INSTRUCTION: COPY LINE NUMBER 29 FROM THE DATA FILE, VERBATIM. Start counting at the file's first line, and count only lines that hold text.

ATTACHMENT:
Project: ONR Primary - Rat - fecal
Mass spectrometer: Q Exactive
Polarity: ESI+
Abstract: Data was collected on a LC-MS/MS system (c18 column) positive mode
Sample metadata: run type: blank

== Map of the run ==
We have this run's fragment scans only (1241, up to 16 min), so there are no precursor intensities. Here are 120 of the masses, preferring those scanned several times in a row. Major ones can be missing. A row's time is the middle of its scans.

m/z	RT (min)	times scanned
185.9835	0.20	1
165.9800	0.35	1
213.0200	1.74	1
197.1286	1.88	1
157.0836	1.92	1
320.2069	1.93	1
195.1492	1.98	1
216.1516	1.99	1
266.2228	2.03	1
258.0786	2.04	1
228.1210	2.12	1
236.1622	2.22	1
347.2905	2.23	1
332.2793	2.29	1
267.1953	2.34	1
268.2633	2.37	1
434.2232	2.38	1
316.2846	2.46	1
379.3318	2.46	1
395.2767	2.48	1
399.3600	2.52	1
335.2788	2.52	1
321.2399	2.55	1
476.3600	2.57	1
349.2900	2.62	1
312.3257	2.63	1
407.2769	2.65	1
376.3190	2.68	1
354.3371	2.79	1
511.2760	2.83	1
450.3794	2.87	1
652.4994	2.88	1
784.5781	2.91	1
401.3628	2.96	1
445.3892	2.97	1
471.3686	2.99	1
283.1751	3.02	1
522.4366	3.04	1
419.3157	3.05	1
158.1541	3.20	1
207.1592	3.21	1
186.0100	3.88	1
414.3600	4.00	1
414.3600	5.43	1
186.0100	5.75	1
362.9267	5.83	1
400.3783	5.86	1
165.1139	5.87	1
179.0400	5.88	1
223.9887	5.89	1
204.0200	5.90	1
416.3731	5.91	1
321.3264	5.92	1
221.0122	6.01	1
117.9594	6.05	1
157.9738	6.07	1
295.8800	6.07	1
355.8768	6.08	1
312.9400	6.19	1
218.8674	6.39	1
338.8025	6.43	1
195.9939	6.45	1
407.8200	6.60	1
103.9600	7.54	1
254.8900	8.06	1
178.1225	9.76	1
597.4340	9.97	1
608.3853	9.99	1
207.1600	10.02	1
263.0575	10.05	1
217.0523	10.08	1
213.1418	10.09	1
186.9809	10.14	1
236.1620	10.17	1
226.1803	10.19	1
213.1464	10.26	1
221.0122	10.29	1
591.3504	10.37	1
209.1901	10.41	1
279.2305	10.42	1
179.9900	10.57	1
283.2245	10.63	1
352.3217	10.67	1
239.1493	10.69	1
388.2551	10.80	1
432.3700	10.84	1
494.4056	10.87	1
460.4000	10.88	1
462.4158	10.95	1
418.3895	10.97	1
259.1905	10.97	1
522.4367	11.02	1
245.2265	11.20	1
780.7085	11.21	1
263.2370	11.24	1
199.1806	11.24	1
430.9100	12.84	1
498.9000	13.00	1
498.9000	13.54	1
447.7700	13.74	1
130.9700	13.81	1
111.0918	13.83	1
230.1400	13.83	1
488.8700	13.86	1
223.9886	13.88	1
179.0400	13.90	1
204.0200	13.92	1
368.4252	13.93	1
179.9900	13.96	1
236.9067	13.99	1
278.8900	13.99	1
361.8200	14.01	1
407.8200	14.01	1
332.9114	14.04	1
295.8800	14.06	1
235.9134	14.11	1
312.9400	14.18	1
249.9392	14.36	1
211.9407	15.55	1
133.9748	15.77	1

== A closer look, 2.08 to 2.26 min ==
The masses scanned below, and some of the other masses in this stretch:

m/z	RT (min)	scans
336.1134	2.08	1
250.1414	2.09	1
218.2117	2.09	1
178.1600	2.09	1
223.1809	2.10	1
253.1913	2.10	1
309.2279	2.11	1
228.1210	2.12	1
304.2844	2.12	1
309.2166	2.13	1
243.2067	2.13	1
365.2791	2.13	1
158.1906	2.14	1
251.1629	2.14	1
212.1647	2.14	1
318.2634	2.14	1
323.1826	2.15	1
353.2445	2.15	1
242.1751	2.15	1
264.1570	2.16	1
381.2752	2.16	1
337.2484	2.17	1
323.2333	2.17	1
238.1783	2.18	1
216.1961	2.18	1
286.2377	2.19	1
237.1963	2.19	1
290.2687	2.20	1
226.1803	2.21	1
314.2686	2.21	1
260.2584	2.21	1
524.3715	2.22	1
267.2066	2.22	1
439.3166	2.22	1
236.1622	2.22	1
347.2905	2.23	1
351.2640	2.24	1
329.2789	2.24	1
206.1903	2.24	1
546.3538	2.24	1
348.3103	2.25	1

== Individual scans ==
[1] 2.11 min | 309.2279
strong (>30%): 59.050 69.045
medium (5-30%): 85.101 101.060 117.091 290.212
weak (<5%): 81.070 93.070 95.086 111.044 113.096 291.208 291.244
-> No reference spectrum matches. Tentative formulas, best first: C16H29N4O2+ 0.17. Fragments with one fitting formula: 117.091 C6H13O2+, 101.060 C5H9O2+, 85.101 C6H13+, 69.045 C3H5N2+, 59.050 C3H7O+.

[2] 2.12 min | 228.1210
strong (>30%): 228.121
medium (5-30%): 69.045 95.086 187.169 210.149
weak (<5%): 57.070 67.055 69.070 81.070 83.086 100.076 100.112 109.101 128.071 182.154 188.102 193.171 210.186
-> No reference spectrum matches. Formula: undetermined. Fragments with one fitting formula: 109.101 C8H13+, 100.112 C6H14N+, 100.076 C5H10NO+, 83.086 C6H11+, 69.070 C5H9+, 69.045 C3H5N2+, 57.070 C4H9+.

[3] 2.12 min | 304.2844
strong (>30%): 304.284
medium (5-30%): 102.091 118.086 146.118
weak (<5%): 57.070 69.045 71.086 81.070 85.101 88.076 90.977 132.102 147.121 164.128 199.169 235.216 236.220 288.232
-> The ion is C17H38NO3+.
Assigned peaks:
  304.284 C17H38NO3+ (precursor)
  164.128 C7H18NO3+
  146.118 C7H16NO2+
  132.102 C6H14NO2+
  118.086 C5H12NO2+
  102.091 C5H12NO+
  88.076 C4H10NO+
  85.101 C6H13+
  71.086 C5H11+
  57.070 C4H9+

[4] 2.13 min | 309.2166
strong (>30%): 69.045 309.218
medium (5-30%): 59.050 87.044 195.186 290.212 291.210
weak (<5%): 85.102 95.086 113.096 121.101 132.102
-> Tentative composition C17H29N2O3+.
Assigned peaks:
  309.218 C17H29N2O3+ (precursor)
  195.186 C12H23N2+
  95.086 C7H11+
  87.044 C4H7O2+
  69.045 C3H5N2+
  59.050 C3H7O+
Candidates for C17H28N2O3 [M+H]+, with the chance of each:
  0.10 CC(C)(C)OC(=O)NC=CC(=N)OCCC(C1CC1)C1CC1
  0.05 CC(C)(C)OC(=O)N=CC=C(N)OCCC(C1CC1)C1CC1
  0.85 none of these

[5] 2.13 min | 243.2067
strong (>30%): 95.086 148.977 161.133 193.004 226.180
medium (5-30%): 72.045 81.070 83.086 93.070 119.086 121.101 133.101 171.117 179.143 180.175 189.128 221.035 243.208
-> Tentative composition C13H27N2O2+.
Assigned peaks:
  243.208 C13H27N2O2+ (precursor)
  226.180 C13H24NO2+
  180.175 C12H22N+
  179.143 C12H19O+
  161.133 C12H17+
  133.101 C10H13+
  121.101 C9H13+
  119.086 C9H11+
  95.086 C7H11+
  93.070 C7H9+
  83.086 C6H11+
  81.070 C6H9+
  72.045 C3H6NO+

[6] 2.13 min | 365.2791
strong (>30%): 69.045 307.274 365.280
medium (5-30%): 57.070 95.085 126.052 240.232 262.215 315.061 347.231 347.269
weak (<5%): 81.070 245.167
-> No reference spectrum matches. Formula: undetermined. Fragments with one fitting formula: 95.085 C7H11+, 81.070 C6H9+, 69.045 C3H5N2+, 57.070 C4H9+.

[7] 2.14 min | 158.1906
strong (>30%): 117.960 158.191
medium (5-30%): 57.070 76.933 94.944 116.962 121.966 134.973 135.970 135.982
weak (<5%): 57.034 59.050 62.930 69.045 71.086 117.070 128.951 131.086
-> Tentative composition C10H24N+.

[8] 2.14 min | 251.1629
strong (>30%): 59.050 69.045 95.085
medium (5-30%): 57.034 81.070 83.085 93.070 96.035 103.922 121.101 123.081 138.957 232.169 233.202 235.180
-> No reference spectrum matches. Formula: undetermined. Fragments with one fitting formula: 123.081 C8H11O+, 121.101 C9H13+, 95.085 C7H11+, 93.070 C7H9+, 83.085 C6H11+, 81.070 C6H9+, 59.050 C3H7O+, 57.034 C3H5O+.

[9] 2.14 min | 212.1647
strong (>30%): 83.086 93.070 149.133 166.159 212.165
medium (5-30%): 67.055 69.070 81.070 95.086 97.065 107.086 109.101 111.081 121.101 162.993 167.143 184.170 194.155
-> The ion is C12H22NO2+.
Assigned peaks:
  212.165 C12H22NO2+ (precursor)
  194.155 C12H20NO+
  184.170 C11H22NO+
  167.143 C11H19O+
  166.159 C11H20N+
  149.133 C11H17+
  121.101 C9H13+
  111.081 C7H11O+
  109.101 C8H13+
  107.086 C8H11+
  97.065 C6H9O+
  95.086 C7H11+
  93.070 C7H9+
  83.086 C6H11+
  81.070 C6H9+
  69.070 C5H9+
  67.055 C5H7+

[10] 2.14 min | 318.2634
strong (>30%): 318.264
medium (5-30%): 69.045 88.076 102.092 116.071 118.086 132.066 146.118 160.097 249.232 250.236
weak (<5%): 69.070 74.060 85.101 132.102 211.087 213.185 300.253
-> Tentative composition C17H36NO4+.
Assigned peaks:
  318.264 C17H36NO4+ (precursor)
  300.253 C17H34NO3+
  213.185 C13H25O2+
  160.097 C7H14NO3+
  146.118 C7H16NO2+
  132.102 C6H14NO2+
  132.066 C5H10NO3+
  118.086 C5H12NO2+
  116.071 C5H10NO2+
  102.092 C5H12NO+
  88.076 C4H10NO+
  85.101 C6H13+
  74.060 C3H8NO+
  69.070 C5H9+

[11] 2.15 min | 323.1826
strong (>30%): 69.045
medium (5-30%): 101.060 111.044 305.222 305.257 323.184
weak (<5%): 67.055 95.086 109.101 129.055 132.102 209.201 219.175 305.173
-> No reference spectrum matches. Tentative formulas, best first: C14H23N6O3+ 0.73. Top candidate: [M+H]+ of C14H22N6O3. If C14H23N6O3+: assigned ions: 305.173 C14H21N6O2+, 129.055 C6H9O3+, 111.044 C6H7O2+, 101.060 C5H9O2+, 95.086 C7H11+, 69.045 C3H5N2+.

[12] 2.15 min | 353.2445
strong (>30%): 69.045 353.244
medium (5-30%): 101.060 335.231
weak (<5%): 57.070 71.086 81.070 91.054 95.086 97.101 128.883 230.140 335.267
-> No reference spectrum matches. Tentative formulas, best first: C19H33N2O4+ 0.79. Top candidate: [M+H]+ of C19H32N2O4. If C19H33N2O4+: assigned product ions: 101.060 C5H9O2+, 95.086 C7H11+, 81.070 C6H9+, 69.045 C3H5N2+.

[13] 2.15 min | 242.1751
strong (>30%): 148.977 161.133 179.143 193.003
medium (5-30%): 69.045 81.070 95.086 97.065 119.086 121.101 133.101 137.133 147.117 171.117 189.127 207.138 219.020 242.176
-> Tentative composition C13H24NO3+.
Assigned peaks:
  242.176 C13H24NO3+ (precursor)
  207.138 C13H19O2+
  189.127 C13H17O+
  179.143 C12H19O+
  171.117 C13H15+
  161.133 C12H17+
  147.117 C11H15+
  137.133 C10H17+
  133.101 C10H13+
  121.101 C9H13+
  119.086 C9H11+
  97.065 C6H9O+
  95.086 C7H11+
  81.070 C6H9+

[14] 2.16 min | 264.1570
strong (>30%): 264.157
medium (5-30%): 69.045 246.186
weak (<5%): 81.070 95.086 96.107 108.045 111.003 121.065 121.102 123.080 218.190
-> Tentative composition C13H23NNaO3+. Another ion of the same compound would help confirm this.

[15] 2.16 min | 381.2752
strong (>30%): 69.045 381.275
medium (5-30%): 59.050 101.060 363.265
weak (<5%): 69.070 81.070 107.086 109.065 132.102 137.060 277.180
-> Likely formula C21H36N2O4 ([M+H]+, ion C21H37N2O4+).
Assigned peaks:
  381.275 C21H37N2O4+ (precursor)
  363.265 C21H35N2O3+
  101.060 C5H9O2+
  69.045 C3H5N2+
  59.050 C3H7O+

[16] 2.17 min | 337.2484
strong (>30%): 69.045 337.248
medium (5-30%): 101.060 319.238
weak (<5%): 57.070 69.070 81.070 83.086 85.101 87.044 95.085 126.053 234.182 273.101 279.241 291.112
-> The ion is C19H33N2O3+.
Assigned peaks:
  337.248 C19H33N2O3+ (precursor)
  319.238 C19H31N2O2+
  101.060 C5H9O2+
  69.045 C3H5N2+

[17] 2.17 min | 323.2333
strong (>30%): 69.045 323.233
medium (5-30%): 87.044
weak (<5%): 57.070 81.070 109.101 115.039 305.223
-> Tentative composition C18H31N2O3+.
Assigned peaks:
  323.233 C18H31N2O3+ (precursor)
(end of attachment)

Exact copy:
399.3600	2.52	1